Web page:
Skiz says that his eighty-two year old aunt is his biggest curry critic, but it was actually her maid who had taught him to make really good curry powder. So when Skiz appeared on the Sri Lankan episode of No Reservations, it was this lady who’d made the crab curry for Anthony Bourdain. Of course, Skiz has strong ties to his mother’s cooking, too, just like anyone else would. But now, his mother admits that Skiz’s own cooking is much better than hers. So check this stuff out, proud moms out there. Or anyone, really, who’d like to try a taste of authentic Sri Lankan curry.
Just as it’s perfectly fine to swap different types of curries in this soup, so it is with the squash. I can’t remember what type of squash went into the first batch, actually — I think it was a variety from Garden of Eve farm. As long as it’s ripe, with a firm, dense texture and often the color orange or yellow, I like to treat most squashes pretty much the same. That is, either slice it in half, scoop out the seeds, and place it cut side-down on an oiled baking sheet to roast until tender; or chop into cubes and scatter on a roasting pan coated in oil for a quick cook (turning once) until crispy. Method A is what you’ll want to do for soup.
Instead of butter or cream, the delicious flavor of coconut milk lends a really bright, nutty note to this soup. As well as a squeeze of lemon juice stirred in close to serving time. For an eye-catching spin, I served a couple bowls of this recently with a pool of just coconut milk (warmed in a separate pot) in the center of each bowl. Orange and white contrast might not be the most beautiful, but it’s the flavor here that really stands out.
Coconut Curry Butternut Squash Soup
(makes about 6 servings)
about 2 lb butternut squash (or substitute with acorn squash, delicata squash, pumpkin, etc.)
1 large onion, chopped
1 ripe tomato, chopped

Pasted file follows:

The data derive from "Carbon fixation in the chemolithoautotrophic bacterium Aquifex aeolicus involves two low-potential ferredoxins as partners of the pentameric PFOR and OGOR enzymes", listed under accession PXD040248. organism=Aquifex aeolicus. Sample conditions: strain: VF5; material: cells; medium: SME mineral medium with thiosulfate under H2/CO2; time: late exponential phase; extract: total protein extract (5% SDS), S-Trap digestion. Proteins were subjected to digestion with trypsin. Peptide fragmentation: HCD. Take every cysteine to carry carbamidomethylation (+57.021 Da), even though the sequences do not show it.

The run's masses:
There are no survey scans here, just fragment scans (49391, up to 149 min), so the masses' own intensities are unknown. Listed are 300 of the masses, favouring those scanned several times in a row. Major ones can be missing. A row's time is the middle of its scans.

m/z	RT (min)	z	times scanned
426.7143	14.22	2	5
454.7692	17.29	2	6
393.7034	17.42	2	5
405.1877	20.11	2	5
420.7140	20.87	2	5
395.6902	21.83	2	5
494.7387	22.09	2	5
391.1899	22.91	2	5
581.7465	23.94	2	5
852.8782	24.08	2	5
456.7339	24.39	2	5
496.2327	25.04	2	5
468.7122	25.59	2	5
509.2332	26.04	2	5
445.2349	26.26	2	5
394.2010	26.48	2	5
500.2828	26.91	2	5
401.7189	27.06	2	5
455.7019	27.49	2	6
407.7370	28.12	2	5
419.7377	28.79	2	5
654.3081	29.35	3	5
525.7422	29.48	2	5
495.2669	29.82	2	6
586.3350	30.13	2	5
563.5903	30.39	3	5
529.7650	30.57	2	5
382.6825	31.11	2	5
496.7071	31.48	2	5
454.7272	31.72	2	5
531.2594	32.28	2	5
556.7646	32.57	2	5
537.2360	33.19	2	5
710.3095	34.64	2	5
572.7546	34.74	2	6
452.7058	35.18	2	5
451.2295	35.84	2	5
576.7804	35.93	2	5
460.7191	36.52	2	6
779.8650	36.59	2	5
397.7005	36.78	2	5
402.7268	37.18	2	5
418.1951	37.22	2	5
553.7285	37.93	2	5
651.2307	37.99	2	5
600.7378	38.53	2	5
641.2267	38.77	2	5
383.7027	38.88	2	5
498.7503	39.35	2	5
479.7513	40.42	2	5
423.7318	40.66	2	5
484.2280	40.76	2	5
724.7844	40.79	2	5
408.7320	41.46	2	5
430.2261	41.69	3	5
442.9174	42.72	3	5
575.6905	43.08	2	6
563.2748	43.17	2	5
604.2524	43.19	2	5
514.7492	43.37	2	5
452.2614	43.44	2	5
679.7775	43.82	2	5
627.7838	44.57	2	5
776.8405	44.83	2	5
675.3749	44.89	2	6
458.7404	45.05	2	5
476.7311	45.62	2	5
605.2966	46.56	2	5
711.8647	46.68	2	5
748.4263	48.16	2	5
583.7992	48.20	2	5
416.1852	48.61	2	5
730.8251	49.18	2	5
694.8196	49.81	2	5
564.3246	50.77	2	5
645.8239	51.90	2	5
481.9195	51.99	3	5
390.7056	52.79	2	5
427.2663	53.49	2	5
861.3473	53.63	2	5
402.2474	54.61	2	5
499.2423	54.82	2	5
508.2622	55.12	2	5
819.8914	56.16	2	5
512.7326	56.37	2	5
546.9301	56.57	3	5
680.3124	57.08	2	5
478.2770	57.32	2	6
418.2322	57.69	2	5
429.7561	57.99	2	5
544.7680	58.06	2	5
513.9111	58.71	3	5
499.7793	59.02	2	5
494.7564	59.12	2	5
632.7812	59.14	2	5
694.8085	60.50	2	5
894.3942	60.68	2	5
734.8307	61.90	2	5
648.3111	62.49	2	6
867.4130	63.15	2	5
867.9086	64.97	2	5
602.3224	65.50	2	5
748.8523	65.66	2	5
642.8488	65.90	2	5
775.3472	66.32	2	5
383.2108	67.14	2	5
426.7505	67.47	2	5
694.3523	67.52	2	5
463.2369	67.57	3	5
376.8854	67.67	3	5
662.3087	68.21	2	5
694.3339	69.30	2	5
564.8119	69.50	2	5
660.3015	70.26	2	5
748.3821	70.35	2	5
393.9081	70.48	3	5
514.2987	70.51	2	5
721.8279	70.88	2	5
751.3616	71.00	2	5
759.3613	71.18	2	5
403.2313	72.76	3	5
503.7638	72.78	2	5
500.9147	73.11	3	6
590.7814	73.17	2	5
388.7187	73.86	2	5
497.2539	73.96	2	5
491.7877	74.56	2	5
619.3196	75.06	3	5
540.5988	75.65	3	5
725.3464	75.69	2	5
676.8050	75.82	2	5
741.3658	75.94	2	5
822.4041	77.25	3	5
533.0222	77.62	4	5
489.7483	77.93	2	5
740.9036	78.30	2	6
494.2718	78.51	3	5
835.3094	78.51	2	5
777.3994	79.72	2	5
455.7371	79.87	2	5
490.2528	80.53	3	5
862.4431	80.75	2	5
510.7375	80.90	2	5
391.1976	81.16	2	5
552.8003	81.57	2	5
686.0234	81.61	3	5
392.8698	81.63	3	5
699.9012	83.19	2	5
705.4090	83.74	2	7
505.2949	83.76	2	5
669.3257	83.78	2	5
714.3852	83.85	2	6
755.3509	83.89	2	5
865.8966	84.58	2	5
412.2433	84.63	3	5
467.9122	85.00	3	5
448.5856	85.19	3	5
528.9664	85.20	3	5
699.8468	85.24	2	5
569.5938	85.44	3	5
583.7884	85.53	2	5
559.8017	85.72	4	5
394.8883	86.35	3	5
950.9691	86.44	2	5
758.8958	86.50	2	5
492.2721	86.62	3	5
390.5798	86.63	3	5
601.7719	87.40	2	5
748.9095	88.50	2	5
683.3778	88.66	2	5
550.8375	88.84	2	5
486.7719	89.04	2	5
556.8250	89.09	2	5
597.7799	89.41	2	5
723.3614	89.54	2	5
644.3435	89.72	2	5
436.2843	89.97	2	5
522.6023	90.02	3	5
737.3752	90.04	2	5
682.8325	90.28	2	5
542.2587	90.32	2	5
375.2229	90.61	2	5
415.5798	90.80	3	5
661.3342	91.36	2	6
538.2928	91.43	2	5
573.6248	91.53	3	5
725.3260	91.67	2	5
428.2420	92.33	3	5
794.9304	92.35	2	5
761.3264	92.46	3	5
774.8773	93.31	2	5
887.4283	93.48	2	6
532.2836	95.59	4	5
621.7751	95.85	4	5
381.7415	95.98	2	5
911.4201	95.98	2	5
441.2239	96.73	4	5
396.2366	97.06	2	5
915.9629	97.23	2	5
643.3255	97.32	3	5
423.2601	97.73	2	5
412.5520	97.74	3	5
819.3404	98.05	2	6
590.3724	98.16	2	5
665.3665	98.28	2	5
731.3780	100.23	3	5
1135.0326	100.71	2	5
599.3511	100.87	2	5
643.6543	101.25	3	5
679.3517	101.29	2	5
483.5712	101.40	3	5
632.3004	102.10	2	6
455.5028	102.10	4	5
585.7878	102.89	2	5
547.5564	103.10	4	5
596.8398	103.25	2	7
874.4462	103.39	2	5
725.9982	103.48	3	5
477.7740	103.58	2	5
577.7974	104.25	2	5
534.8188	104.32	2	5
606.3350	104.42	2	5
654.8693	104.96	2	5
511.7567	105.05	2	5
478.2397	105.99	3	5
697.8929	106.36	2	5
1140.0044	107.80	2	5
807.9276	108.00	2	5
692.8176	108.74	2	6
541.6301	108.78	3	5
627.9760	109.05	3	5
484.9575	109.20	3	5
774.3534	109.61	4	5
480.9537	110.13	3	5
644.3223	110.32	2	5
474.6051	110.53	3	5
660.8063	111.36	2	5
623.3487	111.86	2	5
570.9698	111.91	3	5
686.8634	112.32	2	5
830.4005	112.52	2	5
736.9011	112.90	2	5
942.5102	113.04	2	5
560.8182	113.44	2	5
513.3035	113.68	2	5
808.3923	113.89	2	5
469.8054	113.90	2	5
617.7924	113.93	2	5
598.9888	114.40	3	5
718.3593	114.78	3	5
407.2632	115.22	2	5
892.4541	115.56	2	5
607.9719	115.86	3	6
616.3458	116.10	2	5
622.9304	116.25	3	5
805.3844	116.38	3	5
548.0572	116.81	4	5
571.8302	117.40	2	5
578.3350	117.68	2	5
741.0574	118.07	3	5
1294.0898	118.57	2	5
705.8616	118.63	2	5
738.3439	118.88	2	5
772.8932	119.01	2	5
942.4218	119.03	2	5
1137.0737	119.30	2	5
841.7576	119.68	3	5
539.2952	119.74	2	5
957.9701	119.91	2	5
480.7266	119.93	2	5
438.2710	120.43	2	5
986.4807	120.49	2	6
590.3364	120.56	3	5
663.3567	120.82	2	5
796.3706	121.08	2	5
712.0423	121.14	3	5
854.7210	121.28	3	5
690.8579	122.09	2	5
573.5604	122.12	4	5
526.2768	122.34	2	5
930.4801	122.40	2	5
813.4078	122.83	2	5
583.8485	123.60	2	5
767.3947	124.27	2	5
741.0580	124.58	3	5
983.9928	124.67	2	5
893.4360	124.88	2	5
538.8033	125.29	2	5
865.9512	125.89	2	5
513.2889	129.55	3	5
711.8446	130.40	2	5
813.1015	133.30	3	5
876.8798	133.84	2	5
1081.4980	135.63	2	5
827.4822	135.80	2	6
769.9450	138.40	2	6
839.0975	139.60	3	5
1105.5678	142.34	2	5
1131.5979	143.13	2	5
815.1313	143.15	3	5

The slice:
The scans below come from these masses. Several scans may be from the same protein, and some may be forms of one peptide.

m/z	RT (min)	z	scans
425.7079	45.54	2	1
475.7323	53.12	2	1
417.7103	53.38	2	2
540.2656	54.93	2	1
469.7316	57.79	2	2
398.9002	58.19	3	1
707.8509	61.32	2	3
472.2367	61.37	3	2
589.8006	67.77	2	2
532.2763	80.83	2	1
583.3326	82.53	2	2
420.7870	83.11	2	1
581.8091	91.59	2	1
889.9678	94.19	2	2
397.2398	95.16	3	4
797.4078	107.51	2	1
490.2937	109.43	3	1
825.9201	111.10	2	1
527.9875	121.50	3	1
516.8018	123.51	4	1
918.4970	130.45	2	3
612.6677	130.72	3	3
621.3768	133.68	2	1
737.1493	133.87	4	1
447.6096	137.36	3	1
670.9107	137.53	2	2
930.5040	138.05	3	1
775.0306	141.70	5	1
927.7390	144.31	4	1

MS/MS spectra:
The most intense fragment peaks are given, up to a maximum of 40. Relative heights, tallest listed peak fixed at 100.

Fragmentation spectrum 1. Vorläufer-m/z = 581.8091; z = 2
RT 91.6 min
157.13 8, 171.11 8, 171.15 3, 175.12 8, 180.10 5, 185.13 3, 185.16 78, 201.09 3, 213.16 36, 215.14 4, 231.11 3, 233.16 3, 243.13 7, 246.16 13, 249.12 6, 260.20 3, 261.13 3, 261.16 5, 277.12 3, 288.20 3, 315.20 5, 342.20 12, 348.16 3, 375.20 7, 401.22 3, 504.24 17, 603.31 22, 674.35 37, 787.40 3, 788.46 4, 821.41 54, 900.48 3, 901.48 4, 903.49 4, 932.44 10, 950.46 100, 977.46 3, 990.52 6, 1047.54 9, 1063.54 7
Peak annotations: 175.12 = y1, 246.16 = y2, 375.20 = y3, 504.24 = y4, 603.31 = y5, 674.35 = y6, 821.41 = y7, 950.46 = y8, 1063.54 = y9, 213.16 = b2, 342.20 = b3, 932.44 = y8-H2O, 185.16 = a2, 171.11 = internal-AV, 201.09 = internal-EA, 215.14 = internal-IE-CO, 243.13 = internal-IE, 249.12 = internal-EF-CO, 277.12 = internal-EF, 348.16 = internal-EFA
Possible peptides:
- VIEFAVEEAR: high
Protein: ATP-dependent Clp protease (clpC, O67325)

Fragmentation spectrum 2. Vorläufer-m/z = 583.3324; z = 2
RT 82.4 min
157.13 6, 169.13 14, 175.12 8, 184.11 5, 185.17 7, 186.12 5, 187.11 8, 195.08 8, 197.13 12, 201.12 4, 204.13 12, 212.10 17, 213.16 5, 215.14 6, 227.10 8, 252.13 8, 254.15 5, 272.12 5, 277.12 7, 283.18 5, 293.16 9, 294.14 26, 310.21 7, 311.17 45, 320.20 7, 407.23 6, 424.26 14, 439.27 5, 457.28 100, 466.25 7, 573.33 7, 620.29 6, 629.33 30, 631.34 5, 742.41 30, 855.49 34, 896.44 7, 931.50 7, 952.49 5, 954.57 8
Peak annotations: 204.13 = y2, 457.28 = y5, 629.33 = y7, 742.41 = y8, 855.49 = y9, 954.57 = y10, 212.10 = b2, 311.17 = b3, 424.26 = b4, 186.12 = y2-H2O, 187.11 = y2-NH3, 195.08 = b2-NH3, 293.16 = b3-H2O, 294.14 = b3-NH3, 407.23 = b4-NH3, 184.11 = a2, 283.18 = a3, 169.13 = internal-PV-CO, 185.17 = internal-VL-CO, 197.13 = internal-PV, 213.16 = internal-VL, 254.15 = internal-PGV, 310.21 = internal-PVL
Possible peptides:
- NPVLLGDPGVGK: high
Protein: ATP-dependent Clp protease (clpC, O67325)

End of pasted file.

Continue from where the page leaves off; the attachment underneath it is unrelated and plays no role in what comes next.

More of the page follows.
1 small clove garlic, minced
2 cups vegetable stock
1 can coconut milk
2 teaspoons curry powder
1/4 teaspoon cayenne pepper (optional, or more, to taste)
salt and pepper to taste
2-3 teaspoons fresh lemon juice
2-3 tablespoons vegetable oil
Preheat oven to 400 degrees. Slice the squash in half and scoop out the seeds and pulp with a spoon. Save for another use or discard. Spread about 1 tablespoon vegetable oil on the bottom of a roasting tray and place the squash halves cut side-down on the tray. Roast for about 30 minutes, or until the flesh feels soft when poked and it has shrunken away from the skins a bit. Flip over and let cool. Once cool enough to handle, scoop out all the flesh and reserve in a bowl.
Meanwhile, heat a heavy-bottomed pot with another tablespoon or so of vegetable oil and sweat the onions over medium-low heat. Season with salt and pepper and cook until translucent, about 8 minutes, stirring occasionally. Add the curry powder, optional cayenne, chopped tomato and garlic and cook, stirring occasionally, another 4-5 minutes. Add the roasted squash, coconut milk and vegetable stock. Stir to combine thoroughly and bring just to a boil. Reduce heat to a simmer and cook, covered, for about 20 minutes or so. Using a hand blender, puree the soup to a smooth consistency (this can also be done by transferring the soup in batches to a food processor or blender). Taste for seasoning. Add additional stock or coconut milk if it’s too thick to your liking. Once the soup is to preferred taste and consistency, stir in the lemon juice to taste and serve.
(for about 8 servings)
2 lbs butternut squash (at $1/lb): $2.00
1 onion: $0.20
1 tomato: $0.40
1 can coconut milk $1.49
2 cups homemade vegetable stock: $0.30
juice of half a lemon: $0.17
curry powder, cayenne, salt, pepper, 3 tablespoons veg. oil: $0.50
Five brownie points: Mashed squash is the bulk of this bowl of soup, so you can rest assured after eating one that you’ll have had your share of beta-carotene, Vitamin A, Vitamin C and so many more vital, orangey nutrients. Butternut and other winter squashes are naturally sweet gourds, so there’s a fair amount of sugars. The coconut milk here adds saturated nut fats instead of rich cholesterol in cream and butter, which is what you’ll find in many creamy vegetable soups, squash no exception. Rather than think of it as one evil over the other, there’s benefits to both — and coconut has some unique ones like the antiviral lauric acid.
Six brownie points: Once again, it’s mostly squash, and these are just in season from the local farms. You’ll find many more choices of squash varieties at the Greenmarket or specialty farm stands than the grocery store, in my experience, and that’s a fun seasonal activity alone. The imported coconut milk and California lemon in this recipe are not quite on par with seasonality nor locality; at least the tomato was the last one from my CSA.